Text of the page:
Various case studies have shown that much of the business value from knowledge management comes from stronger “people-to-people” collaboration. While document and content repositories still play an important role in most knowledge management initiatives, shorter business process cycle times and the shorter “shelf life” of information drive the need for more rapid (and even spontaneous) human interactions. In addition, the need for collaboration and knowledge sharing today extends beyond traditional organizational units and formal teams, and often includes interactions with external customers, suppliers, and partners. This emphasis on the “flow” of knowledge, not just the “stock,” is one of the most significant knowledge management trends over the past several years.
Collaboration has grown beyond the longstanding concepts of “communities of interest” and “communities of practice.” Organizations have invested heavily in these new social collaboration tools and platforms. Virtually every large enterprise has adopted Yammer, Jive, Tibbr, Chatter, or any one of the many social platforms.
Today, collaboration approaches and tools are literally transforming the ways people work. Social collaboration is used to radically transform how people and teams can tap into the latest insights, solve problems, and make decisions. By taking the place of e-mail, some organizations report countless success stories about how their collaboration platform has helped them win new business, innovate, and reduce costs in ways their traditional tools never could. And executives tout these efforts because they provide their staffs with newer, more modern electronic workspaces.
Unfortunately, these successes are not the norm. For most organizations, their hopes for dramatic business impact remain unrealized. Typically, after an initial wave of buzz and excitement, the social collaboration platform becomes viewed as merely a chatroom for nonbusiness-related topics and perceived as a waste of time. The platform and program then take a backseat to other projects. A winning program requires the organization to view social collaboration not as a tool, but as an entire business capability built around their people and teams. “Build it and they will come” is not a strategy.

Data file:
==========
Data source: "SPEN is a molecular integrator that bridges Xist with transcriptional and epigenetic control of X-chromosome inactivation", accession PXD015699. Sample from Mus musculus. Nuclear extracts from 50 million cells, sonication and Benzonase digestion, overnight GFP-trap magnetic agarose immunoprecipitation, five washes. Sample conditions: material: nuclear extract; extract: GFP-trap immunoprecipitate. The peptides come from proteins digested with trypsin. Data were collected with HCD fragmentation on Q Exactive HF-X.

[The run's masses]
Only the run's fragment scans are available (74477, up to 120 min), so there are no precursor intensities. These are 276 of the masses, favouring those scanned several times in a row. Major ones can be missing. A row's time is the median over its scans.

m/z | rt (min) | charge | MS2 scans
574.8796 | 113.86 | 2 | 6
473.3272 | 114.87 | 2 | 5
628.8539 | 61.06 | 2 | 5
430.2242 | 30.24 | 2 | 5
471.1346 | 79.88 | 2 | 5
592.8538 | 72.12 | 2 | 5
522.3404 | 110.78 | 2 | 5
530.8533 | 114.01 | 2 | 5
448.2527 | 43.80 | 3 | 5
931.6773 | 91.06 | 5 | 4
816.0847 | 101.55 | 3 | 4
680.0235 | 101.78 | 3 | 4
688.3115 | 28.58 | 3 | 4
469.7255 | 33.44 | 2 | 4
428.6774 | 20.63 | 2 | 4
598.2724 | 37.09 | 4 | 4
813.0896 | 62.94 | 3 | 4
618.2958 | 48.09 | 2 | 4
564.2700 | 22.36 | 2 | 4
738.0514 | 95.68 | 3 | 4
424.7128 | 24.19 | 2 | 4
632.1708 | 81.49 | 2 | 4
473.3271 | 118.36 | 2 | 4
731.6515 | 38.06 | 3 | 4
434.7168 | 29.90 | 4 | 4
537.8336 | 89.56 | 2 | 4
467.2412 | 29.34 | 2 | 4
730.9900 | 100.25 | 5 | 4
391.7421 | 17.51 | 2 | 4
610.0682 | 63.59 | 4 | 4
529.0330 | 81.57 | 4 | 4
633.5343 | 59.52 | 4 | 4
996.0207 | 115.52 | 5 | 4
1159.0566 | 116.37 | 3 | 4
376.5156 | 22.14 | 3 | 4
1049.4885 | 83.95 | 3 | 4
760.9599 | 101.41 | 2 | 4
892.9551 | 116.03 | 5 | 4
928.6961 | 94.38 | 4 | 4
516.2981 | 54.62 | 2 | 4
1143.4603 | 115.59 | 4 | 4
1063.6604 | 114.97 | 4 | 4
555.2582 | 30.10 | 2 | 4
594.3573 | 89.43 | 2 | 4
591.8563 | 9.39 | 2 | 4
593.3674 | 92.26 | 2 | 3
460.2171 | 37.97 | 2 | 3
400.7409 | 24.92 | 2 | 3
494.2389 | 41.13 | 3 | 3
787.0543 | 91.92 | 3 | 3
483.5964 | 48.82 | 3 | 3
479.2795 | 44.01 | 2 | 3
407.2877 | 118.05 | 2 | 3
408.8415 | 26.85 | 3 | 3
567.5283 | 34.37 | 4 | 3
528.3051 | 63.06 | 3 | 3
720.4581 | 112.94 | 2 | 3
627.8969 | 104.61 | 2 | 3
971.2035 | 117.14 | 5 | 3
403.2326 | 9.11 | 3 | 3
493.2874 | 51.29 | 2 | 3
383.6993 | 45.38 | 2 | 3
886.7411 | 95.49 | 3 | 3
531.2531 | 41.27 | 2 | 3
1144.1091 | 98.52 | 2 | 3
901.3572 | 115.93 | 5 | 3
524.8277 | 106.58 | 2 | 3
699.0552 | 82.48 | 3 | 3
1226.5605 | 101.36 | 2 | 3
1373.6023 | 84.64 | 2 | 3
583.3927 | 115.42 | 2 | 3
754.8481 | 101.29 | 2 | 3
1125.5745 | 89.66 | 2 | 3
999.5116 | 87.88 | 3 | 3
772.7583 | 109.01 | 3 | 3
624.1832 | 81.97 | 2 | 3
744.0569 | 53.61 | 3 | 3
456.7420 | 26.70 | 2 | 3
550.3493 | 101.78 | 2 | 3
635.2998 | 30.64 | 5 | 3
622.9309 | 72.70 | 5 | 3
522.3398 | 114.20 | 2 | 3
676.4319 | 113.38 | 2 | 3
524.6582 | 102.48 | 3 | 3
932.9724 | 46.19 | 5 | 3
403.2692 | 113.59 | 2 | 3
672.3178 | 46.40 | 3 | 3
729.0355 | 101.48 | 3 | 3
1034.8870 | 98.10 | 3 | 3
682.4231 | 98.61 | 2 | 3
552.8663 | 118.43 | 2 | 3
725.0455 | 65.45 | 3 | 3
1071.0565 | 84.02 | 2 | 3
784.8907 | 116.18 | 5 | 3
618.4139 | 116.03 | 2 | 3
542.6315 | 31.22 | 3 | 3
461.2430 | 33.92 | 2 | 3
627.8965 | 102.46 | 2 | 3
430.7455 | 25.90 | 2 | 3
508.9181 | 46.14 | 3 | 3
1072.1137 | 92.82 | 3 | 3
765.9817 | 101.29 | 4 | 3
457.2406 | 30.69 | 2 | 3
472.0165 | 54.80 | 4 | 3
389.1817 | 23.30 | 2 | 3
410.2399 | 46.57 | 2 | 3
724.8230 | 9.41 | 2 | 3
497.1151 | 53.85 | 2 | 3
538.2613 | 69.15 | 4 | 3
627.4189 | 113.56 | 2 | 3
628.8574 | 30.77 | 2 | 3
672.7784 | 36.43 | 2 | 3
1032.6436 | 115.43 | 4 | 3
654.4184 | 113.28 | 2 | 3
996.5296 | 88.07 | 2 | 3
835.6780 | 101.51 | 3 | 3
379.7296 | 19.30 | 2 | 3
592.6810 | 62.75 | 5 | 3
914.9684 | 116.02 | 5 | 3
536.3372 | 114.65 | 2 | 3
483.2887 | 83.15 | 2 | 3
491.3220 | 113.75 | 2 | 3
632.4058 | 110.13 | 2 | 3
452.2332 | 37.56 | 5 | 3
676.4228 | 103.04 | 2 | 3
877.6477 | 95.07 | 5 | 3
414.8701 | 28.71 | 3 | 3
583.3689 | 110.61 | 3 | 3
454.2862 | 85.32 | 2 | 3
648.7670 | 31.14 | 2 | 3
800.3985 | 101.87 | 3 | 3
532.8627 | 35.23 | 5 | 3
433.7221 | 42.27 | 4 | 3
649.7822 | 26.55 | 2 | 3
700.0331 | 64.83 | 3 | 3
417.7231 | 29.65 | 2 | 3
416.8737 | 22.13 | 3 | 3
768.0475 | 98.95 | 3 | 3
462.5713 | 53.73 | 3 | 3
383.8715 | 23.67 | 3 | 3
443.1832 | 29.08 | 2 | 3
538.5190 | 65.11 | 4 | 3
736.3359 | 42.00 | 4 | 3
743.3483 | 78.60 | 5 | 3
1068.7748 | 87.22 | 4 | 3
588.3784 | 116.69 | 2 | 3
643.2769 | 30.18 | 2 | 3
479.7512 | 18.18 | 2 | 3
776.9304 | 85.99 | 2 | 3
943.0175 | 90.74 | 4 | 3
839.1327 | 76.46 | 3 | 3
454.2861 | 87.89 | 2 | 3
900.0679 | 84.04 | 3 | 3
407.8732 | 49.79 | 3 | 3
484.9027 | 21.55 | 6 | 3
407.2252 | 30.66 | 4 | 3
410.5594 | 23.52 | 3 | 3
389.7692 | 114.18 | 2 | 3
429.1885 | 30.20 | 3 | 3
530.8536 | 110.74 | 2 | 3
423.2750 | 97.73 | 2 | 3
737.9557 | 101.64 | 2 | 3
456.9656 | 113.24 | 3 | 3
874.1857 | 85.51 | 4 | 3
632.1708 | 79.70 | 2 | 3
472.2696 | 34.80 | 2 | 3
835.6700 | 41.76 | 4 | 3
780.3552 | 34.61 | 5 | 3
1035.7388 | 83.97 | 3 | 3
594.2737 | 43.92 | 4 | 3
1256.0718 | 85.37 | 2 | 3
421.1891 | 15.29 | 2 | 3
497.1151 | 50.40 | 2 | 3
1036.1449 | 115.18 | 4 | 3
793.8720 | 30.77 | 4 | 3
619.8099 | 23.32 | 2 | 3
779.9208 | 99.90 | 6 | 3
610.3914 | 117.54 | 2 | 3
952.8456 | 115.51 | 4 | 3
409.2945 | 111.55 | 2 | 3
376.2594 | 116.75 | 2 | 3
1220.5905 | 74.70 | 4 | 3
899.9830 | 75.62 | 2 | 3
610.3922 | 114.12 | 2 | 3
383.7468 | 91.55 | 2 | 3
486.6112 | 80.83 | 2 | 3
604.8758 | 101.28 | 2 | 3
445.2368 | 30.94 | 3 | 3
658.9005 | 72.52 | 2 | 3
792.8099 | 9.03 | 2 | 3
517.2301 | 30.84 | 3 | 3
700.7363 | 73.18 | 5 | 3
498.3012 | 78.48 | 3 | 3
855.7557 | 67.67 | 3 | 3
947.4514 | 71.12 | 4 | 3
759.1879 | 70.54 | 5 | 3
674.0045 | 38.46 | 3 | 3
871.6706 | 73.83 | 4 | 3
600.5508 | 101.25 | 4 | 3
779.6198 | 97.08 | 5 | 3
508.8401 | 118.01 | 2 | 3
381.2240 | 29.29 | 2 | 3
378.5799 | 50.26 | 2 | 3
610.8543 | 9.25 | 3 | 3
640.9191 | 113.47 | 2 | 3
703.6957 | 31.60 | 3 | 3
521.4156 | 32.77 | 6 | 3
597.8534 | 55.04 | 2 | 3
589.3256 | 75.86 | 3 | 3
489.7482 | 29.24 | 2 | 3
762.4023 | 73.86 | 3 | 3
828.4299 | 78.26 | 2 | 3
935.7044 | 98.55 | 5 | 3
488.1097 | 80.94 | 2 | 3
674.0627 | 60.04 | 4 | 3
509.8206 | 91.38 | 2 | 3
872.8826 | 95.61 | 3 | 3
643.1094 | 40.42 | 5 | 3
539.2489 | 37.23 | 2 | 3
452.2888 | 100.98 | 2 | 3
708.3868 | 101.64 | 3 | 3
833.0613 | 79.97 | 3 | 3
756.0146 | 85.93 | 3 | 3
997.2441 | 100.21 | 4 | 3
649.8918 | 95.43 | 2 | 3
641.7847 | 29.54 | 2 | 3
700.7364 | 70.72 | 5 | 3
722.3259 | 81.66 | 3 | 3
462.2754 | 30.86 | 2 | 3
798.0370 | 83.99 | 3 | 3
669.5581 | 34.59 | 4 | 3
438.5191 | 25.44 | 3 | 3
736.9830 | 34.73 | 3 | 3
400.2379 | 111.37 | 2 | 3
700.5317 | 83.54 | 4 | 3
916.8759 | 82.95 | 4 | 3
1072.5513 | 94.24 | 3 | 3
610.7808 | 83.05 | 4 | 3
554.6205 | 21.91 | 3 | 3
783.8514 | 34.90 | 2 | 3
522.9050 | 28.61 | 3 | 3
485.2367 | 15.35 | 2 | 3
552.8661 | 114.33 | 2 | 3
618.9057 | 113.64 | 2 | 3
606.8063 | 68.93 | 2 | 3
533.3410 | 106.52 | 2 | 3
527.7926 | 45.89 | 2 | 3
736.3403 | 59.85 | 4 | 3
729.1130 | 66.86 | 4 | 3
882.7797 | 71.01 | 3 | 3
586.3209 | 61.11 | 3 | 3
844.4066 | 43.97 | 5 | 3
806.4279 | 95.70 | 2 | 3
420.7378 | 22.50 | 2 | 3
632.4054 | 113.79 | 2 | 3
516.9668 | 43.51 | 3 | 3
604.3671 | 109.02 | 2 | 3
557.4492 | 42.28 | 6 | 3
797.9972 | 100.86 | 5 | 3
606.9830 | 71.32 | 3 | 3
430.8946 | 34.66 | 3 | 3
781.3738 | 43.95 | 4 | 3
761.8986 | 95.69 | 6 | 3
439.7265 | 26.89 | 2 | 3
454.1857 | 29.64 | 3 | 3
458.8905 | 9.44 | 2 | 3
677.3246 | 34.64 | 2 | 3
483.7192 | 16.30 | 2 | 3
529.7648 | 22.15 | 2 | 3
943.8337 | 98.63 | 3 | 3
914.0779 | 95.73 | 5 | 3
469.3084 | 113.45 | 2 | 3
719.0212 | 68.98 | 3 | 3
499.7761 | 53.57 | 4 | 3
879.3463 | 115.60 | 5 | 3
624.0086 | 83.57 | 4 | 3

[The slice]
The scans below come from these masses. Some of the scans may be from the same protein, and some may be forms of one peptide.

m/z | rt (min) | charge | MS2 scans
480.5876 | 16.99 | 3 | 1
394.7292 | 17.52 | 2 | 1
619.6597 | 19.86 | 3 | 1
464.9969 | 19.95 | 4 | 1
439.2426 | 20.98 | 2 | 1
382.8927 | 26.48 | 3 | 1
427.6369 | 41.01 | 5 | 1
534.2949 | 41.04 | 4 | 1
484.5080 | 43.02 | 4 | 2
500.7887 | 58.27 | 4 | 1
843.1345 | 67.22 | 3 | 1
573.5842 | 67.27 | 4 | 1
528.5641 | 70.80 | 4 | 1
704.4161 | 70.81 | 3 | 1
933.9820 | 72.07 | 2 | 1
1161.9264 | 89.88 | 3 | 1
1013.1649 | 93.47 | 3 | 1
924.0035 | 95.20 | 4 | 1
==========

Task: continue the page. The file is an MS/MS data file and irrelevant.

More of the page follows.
Iknow helps its clients across all phases of designing and implementing a successful collaboration program, from selling the business case through program implementation.
Iknow helps our clients across all aspects of a social collaboration initiative, including:
- Use cases and the business case for social collaboration
- Proofs-of-concepts to capture tangible testimonials and success stories
- Software product selection, installation, and configuration
- Governance roles and process
- A cultural change management program
- Metrics and reporting
- Social collaboration program renewal.
A successful social collaboration initiative has the potential to dramatically improve the efficiency and quality of work, accelerate innovation and new business generation, and build stronger employee engagement.